-       Testing the preferred framework, OMS3, for its ability to link freshwater models commonly used in New Zealand (summarised in Section 3). This involved setting up the hydrology model WATYIELD in OMS3, converting it to a spatio-temporal model, linking to climate time-series provided by standard web services, obtaining spatial data from standard geospatial data sources, manipulating data with geo-processing routines, and displaying the model results as a time series. We also set up the farm nutrient loss model OVERSEER as an OMS3 component (either a simplified version of the engine run as a dll, or as a web service) with a simple user interface to modify rainfall. We linked the OVERSEER component to the network aggregation and routing components of the catchment model CLUES. We also attempted to set up components of the agricultural point-scale simulation system APSIM in OMS3.

-       Results of initial testing were presented at an end-user webinar, and comments from this webinar were incorporated into final recommendations.

-       Developing recommendations for future framework implementation, taking into account results of testing, end-user feedback, and further consideration of alternatives and recent developments in the literature (Sections 4 and 5) (this report).

Key results

End-user needs assessment confirmed the strong perceived benefits of an interoperable modelling system, such as improving integration of models across freshwater domains, re-using model components, and making better use of the increased availability of environmental datasets and associated standards.

The review of models and datasets identified a large number of freshwater models and associated datasets in New Zealand. Documenting these models and data sources in a structured database enabled better understanding of the attributes of the models, especially the potential for linking them. The ModelVis tool enables interactive searching for models by a limited set of attributes, along with graphical display of the potential linkages between models.

Over 18 existing environmental modelling frameworks were identified from a literature review. Subsequent screening identified a shortlist of six existing frameworks that met many of the criteria identified by end-users and the project team. Considering that several frameworks had promise, it was considered best to conduct hands-on testing of one of the most promising frameworks, rather than developing a new framework. The report on this phase of the project (Elliott et al. 2012) also summarised key technologies and concepts in the interoperability arena, such as web services and associated standards for providing data over the web.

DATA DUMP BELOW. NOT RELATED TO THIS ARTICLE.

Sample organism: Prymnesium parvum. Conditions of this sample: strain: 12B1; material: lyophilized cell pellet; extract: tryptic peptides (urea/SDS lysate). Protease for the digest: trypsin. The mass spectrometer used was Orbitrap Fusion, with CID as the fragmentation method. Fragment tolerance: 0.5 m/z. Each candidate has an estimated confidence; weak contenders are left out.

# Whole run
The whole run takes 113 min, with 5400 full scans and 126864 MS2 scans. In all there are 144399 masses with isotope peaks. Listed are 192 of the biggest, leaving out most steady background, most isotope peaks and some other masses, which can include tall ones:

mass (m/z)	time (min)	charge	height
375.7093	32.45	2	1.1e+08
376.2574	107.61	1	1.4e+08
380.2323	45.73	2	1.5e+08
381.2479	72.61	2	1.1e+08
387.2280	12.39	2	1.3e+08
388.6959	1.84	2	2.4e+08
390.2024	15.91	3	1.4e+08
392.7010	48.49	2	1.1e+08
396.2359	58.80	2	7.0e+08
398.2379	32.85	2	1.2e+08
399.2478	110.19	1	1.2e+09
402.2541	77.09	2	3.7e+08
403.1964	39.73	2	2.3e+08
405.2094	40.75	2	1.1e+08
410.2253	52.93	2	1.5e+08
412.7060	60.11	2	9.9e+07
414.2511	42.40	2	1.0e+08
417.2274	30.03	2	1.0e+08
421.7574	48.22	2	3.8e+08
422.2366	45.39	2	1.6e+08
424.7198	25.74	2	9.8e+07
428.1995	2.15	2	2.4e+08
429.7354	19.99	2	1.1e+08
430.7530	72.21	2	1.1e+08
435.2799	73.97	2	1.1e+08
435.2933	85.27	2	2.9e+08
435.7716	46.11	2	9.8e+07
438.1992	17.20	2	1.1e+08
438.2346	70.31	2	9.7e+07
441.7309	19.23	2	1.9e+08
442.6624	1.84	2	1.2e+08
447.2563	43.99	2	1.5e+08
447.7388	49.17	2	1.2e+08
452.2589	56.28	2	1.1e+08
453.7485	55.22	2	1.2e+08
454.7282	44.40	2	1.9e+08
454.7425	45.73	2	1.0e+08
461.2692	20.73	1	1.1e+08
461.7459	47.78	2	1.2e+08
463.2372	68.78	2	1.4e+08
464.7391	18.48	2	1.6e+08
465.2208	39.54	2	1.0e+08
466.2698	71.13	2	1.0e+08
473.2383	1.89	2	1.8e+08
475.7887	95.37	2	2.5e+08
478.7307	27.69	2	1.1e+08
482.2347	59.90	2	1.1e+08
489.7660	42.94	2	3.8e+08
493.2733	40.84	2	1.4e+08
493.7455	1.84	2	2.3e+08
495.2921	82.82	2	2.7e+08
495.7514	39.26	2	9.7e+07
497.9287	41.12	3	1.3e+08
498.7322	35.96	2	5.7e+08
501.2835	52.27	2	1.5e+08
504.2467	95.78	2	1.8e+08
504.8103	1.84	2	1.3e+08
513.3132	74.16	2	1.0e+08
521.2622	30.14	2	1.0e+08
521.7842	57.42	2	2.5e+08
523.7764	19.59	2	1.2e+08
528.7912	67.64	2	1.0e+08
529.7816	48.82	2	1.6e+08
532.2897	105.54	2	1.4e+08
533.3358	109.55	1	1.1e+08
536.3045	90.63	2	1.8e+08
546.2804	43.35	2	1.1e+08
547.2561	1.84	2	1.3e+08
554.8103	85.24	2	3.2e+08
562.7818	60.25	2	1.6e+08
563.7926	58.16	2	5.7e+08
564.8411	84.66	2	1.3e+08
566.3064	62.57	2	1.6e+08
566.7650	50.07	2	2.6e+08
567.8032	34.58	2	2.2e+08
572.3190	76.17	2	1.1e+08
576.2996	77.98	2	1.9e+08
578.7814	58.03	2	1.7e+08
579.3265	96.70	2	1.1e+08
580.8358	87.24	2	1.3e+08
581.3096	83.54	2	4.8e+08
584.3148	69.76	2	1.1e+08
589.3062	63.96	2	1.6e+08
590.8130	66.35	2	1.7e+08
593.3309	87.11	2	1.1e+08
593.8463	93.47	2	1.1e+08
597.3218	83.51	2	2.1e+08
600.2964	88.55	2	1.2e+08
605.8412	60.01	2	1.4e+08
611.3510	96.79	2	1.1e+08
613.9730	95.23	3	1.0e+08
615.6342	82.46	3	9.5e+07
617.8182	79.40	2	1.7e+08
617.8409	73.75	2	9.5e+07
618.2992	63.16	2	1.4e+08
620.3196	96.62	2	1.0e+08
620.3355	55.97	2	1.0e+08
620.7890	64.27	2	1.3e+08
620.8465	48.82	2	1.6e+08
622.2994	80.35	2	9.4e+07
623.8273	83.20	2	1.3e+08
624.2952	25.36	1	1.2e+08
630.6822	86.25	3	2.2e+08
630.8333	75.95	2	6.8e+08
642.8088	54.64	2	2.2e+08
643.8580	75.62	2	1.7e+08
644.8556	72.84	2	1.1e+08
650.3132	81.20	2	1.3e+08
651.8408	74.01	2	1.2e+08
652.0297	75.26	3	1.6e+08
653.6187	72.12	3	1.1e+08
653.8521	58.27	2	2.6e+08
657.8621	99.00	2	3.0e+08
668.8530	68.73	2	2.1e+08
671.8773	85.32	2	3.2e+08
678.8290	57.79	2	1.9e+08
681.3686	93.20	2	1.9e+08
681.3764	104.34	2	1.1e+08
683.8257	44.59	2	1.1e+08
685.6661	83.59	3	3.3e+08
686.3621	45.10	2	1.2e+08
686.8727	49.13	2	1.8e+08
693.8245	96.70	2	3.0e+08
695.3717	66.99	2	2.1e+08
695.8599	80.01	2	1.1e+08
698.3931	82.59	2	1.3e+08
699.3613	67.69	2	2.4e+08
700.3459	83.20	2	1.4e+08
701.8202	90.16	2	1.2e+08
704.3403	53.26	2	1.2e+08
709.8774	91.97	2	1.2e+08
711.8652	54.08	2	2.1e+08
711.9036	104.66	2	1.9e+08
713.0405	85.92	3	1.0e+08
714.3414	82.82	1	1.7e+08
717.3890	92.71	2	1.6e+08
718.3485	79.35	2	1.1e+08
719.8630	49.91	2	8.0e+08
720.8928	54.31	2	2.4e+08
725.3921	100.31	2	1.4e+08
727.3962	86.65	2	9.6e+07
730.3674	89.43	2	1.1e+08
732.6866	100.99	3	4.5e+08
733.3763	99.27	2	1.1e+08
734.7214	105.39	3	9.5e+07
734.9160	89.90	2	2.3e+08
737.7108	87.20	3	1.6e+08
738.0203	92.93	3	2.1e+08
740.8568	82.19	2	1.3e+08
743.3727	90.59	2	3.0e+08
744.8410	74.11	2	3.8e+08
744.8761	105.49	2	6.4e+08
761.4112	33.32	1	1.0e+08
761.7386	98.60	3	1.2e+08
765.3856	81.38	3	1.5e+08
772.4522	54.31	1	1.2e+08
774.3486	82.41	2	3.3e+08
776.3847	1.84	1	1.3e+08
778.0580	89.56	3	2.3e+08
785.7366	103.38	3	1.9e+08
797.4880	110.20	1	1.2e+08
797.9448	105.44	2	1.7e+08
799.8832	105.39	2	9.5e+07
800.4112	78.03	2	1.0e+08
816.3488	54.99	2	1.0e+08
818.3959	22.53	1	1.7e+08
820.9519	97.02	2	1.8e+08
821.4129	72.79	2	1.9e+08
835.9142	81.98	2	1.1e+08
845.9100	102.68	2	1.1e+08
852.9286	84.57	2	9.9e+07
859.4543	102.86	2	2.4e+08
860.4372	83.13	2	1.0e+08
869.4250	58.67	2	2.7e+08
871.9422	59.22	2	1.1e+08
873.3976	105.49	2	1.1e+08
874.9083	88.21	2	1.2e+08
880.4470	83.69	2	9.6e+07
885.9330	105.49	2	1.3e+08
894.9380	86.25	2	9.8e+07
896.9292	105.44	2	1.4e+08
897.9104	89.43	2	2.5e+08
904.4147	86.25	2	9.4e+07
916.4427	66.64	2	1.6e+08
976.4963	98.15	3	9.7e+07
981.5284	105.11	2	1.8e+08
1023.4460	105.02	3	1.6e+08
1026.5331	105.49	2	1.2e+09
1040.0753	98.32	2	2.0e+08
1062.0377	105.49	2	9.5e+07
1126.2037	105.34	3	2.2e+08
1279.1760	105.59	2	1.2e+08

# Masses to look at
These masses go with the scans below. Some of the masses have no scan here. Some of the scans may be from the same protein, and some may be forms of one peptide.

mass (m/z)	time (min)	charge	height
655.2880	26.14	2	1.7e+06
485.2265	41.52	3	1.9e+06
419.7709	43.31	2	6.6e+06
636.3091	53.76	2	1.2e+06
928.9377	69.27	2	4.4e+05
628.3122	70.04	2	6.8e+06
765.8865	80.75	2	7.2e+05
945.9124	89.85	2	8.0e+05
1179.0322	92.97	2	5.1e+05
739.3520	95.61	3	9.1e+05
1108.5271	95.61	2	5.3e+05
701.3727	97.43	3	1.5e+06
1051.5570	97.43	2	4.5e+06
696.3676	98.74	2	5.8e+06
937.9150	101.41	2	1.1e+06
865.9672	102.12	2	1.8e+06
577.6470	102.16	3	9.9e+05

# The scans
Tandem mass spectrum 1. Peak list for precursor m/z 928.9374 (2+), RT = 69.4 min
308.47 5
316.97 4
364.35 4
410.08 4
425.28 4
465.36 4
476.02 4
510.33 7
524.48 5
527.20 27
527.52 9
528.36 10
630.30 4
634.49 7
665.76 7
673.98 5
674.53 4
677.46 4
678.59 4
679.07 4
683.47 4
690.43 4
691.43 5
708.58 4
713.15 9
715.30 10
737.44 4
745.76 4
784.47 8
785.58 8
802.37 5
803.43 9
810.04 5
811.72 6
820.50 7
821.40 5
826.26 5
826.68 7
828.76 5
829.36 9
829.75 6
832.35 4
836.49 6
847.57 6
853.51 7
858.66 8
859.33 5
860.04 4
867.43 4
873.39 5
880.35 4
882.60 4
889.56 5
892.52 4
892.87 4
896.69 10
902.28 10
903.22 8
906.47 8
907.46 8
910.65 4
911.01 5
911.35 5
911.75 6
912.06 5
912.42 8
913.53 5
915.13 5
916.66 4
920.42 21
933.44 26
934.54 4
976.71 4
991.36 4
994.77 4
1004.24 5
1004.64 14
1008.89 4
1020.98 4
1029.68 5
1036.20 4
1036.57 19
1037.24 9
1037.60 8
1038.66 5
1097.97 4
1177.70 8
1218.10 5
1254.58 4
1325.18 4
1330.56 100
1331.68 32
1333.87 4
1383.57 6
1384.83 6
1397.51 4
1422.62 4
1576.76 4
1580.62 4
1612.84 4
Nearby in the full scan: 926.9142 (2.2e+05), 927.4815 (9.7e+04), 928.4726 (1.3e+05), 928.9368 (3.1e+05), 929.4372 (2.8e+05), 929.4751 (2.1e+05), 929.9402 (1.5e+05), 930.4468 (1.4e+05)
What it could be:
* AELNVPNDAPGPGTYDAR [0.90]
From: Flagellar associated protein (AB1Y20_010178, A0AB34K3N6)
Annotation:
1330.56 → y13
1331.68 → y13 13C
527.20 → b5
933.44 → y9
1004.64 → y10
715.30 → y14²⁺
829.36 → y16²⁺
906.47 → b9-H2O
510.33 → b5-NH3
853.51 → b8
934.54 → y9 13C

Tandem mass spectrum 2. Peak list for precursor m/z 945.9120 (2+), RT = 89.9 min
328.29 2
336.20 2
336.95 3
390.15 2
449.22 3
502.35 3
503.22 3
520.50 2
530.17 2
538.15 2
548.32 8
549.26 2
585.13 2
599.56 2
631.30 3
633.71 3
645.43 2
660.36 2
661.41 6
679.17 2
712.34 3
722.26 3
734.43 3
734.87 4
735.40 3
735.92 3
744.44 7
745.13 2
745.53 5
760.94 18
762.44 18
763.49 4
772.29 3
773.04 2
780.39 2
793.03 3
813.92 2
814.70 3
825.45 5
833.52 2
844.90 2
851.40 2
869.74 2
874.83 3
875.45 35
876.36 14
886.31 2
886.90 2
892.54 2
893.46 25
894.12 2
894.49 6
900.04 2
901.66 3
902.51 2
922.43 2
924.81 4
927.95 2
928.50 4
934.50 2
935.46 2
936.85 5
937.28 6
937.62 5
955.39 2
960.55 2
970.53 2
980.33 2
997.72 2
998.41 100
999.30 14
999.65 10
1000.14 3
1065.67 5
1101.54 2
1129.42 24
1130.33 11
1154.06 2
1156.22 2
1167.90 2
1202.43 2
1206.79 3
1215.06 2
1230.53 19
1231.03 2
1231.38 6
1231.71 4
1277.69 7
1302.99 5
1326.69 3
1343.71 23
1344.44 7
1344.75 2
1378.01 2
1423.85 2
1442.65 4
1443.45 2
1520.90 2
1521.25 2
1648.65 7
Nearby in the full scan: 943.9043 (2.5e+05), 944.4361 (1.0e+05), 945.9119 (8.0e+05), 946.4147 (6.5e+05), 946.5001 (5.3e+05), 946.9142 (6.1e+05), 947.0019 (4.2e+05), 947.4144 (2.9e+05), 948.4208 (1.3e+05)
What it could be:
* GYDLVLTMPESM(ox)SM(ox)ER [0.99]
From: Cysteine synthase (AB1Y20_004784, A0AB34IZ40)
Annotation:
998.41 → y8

The framework selected for testing was OMS3[1] (David et al. 2013). That framework was developed by the US Department of Agriculture (USDA) for component-based model and simulation development on multiple computer platforms. It was developed mainly for simulations of effects of agricultural systems on water quantity and quality, although broader hydrological modelling is also done with this framework and the framework design if fairly general. A key aspect of OMS3 was the desire of the USDA to foster both new model development and re-use along with integration of existing legacy models.

From the standpoint of the project, OMS3 met most of the key and high importance user needs identified at the end-user workshop including:

  • Is open source.
  • Receives substantial investment from the USDA as part of the large Conservation Delivery Streamlining Initiative (CDSI) programme and therefore has a high likelihood for continuity and longevity.
  • Is supported by integrated development environments (IDE) for developing testing and running interoperable models.
  • Has its own integrated user interface for ease of use.
  • Has a considerable and active international user community.
  • The primary developer was open and responsive to questions and queries.

Our trialling has demonstrated the feasibility of using OMS3 to couple freshwater models together in a variety of ways, and also of coupling models to input environmental datasets. All of the tests were successful, except for setting up APSIM. For example, we were able to set up components from a variety of sources, link and run them, develop simple user interfaces, visualise the results, and access data and simple models provided as web services. In some cases, especially where the user interface was coupled closely to the calculations, it was best to re-write the model in Java rather than attempting to work with the existing code. It was necessary to have competent Java programmers involved in setting up OMS3 components, writing the scripts that link files, and writing user interfaces. Overall, we demonstrated that OMS3 has many of the desired building blocks for a modelling framework for New Zealand.

Despite these positive signals and successful testing, users are not yet in a position to fully embrace OMS3 for several reasons: